There is a difference between a companionship with a commitment and one without it. Friendships and a “mutual understanding” (MU) relationships are categorized under companionships without a commitment. Marriage or relationships akin to marriage (like having a girlfriend or a boyfriend) are considered under companionship with a commitment. But sometimes, even those who have said “yes” to a proposal, may not be really committed. So, how do you know?
Without a commitment, the relationship relies on the following:
1. Spontaneity. Take for example friendships. We hang out with them at any time we want. There are no schedules. Usually we go out with friends when one or more of us “feels” like it. You can beg off if you have a headache or if you are dead tired.
2. Mutual Interest. We usually have sets of friends. We have friends who love to go to movies. There are those who love to spend time in a cafe. And still some, our sports buddies. We go out with those who will enjoy what we want to do at present.
3. Convenience of circumstance. Many of those we share our daily lives are those from our circle of friends who live and work within our situations. We have friends from school, work, or even in our organizations. And sometimes, when we move on, we form other sets of friends.
With a commitment, the relationship relies on:
1. Regularity. Dates are planed and scheduled. Whether one has a persistent headache or tired from work, couples will keep the set date. The relationship becomes more a choice than determined by what we feel doing. Usually a relationships begins to be shaped as a spontaneous relationship, then becomes more fully chosen and more consciously cultivated. I know of a couple who maintain their relationships by having their Mondays as their day together.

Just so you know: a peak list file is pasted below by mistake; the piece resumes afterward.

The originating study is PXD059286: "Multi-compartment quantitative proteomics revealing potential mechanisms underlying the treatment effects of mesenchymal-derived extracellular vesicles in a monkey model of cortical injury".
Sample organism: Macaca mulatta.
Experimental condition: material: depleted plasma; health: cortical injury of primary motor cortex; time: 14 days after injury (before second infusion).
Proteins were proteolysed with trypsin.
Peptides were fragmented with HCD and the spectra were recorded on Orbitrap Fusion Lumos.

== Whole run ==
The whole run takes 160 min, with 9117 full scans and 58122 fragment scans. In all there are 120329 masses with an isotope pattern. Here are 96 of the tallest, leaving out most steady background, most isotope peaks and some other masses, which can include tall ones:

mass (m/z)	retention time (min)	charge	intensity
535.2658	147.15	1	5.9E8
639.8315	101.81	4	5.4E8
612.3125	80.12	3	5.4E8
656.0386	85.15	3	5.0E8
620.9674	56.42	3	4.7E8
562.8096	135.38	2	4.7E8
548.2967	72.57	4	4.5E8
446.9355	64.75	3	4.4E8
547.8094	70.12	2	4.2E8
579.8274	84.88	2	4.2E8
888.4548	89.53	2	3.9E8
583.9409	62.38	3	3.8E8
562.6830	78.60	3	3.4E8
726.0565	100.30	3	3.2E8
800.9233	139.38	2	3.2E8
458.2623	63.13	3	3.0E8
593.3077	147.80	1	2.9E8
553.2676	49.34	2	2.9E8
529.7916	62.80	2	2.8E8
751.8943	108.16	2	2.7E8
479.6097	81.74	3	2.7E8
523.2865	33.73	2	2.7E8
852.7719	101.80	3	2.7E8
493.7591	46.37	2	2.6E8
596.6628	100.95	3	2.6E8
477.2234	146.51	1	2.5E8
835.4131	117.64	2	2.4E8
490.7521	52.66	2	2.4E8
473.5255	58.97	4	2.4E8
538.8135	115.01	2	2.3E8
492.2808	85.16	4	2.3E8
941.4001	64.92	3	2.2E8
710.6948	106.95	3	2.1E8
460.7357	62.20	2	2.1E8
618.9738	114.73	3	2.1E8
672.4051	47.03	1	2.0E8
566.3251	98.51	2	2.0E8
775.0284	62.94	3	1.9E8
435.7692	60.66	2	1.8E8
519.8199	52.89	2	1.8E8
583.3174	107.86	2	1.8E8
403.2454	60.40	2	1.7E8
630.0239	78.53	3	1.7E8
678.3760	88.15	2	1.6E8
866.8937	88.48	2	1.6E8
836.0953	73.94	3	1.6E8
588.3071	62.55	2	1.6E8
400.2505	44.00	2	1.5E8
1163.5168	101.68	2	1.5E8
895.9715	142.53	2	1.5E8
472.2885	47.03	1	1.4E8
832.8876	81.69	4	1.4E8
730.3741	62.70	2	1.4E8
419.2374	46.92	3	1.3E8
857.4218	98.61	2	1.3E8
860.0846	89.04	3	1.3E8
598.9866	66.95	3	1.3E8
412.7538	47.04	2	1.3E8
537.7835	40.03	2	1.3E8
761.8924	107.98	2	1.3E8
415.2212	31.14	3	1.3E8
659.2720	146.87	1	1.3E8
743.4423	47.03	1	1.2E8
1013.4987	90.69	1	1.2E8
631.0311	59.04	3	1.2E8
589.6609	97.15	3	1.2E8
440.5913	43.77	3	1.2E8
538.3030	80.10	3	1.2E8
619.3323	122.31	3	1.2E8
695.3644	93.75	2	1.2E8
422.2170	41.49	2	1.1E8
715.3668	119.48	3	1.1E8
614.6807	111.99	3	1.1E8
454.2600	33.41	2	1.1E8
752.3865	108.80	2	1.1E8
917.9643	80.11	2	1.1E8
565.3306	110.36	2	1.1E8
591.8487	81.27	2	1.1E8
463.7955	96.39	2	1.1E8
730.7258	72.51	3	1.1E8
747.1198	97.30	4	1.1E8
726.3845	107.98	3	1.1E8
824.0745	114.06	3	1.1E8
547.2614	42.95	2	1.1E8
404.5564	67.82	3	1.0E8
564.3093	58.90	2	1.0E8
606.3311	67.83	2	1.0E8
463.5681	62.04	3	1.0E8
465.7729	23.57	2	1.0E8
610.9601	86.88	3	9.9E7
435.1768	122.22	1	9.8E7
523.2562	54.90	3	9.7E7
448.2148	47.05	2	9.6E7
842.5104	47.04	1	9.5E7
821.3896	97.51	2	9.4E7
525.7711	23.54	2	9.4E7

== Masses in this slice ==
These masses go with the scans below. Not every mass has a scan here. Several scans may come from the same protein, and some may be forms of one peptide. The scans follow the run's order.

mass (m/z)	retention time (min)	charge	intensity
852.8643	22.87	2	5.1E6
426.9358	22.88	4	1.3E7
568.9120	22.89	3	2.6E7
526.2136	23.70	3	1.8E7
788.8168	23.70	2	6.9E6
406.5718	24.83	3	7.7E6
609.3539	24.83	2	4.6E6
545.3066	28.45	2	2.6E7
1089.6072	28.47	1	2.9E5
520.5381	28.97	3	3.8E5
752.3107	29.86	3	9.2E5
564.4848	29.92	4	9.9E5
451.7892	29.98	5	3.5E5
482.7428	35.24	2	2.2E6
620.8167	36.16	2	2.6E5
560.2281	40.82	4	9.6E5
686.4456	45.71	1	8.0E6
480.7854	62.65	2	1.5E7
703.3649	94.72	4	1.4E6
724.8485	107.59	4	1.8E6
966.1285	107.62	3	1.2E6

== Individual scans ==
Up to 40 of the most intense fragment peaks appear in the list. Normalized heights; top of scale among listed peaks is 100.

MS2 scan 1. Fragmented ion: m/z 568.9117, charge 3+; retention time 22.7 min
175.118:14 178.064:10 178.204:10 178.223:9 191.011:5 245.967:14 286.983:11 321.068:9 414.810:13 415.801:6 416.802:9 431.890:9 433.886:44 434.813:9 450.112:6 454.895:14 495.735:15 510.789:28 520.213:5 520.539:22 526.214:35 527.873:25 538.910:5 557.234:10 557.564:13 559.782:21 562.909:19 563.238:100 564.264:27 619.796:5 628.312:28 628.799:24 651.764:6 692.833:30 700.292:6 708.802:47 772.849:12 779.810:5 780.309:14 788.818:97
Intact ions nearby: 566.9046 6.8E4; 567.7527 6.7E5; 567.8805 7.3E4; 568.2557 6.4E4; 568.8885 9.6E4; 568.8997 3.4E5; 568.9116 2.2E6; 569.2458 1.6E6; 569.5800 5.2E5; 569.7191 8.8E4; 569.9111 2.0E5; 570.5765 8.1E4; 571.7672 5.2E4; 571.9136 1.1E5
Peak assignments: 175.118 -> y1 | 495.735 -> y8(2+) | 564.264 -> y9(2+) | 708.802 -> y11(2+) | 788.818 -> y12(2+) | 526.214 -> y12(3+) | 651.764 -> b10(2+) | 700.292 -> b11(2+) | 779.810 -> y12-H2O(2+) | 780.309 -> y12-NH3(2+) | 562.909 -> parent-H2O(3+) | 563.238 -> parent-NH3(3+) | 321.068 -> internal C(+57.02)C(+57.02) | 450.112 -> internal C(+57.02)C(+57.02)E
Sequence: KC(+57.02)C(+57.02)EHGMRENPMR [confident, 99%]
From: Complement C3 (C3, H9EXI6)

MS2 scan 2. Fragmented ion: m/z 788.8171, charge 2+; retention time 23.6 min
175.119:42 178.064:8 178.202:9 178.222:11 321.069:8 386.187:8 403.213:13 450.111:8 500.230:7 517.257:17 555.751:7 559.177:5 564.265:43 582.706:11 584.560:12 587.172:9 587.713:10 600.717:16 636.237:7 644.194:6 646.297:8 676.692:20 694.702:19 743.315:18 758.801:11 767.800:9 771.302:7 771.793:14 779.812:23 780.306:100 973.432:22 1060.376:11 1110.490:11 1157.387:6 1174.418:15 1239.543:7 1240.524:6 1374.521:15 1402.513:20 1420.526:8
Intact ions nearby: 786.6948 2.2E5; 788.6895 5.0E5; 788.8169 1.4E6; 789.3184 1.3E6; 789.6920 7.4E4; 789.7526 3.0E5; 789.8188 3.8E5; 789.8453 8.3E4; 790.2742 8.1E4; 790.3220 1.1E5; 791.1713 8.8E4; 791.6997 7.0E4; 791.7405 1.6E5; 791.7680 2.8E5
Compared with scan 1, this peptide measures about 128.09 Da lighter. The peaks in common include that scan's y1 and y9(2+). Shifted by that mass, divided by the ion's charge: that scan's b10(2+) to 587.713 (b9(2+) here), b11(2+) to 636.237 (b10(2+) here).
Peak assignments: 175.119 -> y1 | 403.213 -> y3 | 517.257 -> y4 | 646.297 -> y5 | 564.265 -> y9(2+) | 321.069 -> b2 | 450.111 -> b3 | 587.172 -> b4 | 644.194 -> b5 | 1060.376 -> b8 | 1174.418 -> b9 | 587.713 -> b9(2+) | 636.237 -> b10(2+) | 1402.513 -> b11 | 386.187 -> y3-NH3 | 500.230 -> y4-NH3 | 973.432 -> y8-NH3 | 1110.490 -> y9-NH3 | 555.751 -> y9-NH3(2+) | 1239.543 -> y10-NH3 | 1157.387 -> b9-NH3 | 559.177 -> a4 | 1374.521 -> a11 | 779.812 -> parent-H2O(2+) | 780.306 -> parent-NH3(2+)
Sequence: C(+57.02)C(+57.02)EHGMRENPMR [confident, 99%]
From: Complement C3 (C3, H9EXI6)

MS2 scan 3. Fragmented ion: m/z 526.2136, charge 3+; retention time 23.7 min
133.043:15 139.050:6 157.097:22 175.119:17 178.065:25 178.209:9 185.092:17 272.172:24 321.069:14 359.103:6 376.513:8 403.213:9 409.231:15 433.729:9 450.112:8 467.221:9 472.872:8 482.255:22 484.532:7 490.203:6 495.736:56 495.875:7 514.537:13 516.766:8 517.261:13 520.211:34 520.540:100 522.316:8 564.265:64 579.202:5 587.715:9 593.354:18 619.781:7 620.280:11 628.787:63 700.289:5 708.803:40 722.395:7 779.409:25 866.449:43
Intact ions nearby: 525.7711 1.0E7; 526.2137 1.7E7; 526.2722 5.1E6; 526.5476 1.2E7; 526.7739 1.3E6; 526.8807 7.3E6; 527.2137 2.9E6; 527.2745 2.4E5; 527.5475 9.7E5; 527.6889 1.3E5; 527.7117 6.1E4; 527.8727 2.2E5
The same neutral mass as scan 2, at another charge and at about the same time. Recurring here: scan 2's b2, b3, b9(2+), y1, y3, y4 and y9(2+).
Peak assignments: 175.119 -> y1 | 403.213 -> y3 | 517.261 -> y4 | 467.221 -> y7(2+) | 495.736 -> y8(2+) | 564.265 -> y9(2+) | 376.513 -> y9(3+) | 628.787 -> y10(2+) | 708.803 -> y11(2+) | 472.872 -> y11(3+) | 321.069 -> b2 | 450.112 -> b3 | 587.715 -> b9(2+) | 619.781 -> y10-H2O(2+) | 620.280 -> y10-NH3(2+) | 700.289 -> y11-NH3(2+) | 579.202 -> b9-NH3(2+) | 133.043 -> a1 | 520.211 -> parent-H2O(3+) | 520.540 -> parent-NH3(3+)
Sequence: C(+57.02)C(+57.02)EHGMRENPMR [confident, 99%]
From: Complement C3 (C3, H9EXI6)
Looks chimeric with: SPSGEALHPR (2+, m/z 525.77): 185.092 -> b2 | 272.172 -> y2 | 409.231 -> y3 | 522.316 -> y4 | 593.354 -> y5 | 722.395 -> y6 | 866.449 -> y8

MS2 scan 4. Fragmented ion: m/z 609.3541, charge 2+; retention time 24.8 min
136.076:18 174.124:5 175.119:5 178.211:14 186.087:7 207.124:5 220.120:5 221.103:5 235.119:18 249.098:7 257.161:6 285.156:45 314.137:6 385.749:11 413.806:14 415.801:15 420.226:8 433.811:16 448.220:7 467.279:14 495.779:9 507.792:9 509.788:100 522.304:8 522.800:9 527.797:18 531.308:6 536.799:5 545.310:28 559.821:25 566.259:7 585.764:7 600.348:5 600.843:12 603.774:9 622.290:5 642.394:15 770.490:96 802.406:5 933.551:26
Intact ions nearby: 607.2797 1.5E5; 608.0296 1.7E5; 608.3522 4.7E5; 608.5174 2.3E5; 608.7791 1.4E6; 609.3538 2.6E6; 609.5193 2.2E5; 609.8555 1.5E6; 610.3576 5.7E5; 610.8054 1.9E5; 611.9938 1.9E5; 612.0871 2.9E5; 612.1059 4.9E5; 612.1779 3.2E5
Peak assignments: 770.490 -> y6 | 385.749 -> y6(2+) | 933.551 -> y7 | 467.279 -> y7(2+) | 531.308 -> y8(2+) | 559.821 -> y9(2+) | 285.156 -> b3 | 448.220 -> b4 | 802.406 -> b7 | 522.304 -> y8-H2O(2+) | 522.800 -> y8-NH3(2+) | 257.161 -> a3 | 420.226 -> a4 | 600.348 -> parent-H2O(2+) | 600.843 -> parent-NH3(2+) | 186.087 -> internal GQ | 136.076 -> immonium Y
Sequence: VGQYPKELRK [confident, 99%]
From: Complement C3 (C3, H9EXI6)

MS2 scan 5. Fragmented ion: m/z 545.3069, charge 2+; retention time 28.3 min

2. Mutual interest or different interest. Committed relationships may begin from sharing the same likes and dislikes. But after the couple gets to know each other, they begin to see what makes them unique and different from each other. And therefore many couples try to love also what the other loves, even if they are beyond our comfort zones or entirely alien from us.
3. Finally, committed companionships can withstand distance and long periods of absence. Naturally, when one is committed to another, they will exert efforts to maintain the relationship. The relationship is not anymore determined by distance and long periods of absence: they make a conscious effort to keep the relationship strong despite the challenge of physical separation.
I have heard many long-distance love stories. These couples asked me to officiate their weddings. One couple relates how their relationship had been tested by distance. After their college graduation, the boy left for the US while the girl continued her MBA. They were separated the whole post-graduate studies. But they decided to call each other at the time they ordained they would. That kept their relationship solid until they got married and migrated to the US. The relationship determines the circumstances than being determined by them.
With that decision, the I-and-You becomes a We.
And if you want a relationship to turn from a We to the I-separated-from-You, all you have to do is take the opposite road: don’t keep the regularity; stop discovering and loving what makes you distinct from each other; and finally, let the circumstance like distance determine your relationship.